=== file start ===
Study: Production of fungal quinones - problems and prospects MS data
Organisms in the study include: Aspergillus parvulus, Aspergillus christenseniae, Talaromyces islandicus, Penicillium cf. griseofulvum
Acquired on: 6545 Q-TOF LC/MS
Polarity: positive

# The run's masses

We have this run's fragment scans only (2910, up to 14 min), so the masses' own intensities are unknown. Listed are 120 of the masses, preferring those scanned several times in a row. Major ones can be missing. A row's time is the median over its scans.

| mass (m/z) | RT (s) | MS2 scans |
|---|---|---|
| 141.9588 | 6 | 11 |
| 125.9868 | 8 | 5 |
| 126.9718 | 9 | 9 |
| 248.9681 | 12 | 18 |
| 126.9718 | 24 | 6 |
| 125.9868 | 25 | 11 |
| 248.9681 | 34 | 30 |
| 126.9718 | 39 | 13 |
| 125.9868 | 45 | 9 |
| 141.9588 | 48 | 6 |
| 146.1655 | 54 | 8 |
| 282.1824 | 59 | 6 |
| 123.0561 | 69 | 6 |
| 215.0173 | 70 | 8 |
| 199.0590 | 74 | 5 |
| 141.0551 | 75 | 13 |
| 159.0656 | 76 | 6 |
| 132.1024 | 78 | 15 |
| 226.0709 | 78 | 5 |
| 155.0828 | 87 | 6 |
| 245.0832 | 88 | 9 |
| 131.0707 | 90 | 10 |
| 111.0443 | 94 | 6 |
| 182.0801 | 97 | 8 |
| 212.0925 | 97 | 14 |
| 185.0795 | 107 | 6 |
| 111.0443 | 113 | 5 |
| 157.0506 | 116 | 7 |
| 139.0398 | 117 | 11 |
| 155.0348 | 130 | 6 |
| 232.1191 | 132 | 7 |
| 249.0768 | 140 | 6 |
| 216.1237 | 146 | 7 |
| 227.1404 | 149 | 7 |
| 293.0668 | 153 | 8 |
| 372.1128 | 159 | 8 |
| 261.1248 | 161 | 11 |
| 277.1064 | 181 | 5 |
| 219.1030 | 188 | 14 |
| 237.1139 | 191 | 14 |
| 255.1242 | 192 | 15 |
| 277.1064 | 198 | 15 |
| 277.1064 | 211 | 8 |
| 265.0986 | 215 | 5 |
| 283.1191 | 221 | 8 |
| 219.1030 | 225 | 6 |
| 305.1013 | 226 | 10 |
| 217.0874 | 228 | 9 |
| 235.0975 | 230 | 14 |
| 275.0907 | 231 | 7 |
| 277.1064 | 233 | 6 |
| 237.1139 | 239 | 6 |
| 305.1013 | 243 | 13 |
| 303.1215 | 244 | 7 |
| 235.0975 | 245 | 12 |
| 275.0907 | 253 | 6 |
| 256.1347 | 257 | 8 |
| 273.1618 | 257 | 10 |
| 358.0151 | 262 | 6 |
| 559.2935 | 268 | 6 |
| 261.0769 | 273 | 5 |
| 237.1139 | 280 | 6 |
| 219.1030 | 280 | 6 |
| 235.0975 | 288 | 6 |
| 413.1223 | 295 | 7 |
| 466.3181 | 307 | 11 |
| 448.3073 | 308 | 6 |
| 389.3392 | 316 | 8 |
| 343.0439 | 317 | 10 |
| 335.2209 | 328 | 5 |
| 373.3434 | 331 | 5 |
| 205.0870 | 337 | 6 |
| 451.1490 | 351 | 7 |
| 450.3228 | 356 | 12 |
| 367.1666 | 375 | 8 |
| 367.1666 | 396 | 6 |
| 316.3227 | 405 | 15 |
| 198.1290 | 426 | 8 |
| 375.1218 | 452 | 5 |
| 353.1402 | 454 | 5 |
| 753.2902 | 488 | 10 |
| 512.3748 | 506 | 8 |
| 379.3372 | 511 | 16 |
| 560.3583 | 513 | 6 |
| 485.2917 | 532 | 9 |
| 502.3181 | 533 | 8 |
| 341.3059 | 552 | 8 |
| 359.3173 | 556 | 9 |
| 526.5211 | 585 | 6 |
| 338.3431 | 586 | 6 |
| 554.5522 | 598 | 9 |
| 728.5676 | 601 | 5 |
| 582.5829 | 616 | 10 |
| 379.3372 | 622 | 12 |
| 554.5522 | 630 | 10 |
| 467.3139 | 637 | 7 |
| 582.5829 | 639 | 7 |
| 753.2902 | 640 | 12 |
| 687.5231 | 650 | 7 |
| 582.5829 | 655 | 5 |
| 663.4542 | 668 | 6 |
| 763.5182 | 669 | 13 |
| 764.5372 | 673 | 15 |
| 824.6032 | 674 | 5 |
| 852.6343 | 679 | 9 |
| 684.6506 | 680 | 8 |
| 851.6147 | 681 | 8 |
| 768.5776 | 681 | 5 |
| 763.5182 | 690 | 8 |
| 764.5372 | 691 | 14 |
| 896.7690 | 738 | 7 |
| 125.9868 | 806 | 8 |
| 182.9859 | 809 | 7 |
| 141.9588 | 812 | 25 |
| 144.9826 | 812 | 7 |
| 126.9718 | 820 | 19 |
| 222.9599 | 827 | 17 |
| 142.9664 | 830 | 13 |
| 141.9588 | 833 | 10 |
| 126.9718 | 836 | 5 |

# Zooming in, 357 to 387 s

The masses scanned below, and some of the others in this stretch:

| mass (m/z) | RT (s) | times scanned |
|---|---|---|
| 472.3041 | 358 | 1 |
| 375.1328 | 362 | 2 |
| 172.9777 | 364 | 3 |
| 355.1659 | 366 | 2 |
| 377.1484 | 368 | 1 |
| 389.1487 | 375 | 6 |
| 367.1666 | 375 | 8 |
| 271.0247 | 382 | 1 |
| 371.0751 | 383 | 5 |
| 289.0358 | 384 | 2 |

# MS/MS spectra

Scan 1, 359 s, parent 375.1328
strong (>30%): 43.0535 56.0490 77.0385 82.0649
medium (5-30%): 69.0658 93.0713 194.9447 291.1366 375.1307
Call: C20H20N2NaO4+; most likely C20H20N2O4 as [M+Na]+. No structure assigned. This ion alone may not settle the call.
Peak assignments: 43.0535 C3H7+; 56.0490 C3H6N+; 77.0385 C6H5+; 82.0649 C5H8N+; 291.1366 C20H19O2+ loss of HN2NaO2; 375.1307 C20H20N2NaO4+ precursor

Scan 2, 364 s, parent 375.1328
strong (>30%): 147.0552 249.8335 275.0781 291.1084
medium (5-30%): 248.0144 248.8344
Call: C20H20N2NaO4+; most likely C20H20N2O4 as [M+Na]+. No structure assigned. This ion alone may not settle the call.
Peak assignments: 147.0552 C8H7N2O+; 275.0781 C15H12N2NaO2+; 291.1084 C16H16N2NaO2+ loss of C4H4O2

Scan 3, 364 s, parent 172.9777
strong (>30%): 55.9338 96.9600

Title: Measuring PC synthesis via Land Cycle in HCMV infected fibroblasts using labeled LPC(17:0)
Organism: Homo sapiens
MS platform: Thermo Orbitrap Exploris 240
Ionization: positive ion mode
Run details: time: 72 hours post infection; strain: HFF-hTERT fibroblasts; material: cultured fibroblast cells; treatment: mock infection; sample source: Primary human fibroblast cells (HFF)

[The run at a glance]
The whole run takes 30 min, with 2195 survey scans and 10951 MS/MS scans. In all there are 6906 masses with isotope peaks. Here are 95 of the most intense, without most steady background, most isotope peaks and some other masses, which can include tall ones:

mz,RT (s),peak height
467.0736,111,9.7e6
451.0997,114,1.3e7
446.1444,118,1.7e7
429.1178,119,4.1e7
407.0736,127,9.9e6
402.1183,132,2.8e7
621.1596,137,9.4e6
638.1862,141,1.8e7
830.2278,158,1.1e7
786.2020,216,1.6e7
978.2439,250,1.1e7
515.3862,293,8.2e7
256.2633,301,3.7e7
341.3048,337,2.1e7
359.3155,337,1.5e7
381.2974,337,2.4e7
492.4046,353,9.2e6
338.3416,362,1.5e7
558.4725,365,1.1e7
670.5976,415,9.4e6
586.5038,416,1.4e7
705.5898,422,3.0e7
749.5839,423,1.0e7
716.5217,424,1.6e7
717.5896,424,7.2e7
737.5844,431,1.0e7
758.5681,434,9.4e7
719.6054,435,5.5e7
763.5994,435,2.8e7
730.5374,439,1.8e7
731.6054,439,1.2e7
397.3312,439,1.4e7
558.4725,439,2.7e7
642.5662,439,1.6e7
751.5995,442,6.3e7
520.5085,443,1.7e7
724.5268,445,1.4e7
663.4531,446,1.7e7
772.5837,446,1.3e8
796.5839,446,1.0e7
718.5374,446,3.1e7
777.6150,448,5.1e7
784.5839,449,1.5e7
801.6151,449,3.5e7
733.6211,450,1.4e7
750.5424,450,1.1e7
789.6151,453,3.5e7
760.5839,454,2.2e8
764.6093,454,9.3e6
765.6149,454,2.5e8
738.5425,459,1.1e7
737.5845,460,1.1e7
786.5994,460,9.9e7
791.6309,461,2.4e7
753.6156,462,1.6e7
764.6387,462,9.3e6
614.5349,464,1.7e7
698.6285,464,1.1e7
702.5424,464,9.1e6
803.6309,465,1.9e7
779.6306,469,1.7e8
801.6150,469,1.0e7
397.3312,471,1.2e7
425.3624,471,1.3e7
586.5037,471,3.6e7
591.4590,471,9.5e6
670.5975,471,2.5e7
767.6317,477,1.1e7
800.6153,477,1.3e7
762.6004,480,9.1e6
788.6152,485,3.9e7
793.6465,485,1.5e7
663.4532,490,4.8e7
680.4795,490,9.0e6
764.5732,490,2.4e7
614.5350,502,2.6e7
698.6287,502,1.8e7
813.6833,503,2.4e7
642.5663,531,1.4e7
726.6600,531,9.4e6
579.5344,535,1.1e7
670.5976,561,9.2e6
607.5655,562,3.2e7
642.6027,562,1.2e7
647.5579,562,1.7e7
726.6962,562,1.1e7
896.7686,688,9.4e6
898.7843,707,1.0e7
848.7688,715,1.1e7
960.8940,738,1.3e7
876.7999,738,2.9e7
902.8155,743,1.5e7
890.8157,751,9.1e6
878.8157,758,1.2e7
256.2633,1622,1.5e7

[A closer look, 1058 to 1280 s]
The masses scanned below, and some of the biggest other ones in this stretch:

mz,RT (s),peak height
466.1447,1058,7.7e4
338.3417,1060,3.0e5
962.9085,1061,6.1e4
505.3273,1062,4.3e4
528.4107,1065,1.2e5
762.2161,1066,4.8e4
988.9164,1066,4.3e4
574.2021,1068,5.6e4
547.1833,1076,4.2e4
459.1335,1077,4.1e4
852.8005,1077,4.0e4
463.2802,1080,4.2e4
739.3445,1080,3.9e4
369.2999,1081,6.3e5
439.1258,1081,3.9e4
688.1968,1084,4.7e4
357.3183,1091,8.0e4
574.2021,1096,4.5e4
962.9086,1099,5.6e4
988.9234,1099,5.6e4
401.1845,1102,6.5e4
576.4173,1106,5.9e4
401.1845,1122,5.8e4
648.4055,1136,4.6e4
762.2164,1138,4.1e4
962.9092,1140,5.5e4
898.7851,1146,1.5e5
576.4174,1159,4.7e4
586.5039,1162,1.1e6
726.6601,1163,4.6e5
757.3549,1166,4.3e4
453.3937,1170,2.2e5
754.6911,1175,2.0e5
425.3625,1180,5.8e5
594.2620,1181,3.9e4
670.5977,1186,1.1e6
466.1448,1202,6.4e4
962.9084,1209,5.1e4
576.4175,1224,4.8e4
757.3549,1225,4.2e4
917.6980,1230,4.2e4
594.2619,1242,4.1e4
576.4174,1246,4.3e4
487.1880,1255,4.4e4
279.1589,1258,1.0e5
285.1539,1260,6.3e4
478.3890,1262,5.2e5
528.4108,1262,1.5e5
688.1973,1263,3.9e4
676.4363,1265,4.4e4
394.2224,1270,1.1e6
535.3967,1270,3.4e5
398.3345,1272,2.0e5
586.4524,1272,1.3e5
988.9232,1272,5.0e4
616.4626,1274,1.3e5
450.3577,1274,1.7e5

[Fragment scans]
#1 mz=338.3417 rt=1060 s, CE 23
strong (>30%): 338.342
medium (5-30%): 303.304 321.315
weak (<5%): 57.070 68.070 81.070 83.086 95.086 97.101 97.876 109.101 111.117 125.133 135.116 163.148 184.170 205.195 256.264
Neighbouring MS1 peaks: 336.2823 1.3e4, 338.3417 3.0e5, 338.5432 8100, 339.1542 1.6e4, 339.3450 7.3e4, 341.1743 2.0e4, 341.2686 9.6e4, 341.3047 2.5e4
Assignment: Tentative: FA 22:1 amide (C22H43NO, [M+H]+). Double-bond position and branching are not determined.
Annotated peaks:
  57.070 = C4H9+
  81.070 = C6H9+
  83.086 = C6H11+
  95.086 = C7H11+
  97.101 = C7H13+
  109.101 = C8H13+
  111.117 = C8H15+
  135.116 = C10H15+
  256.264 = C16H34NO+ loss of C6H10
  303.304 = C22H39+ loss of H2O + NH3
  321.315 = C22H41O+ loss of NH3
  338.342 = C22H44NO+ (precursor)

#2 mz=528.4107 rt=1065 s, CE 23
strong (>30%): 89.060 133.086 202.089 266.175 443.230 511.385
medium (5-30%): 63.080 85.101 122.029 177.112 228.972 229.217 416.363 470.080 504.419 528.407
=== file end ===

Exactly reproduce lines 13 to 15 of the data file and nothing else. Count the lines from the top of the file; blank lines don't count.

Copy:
| 126.9718 | 24 | 6 |
| 125.9868 | 25 | 11 |
| 248.9681 | 34 | 30 |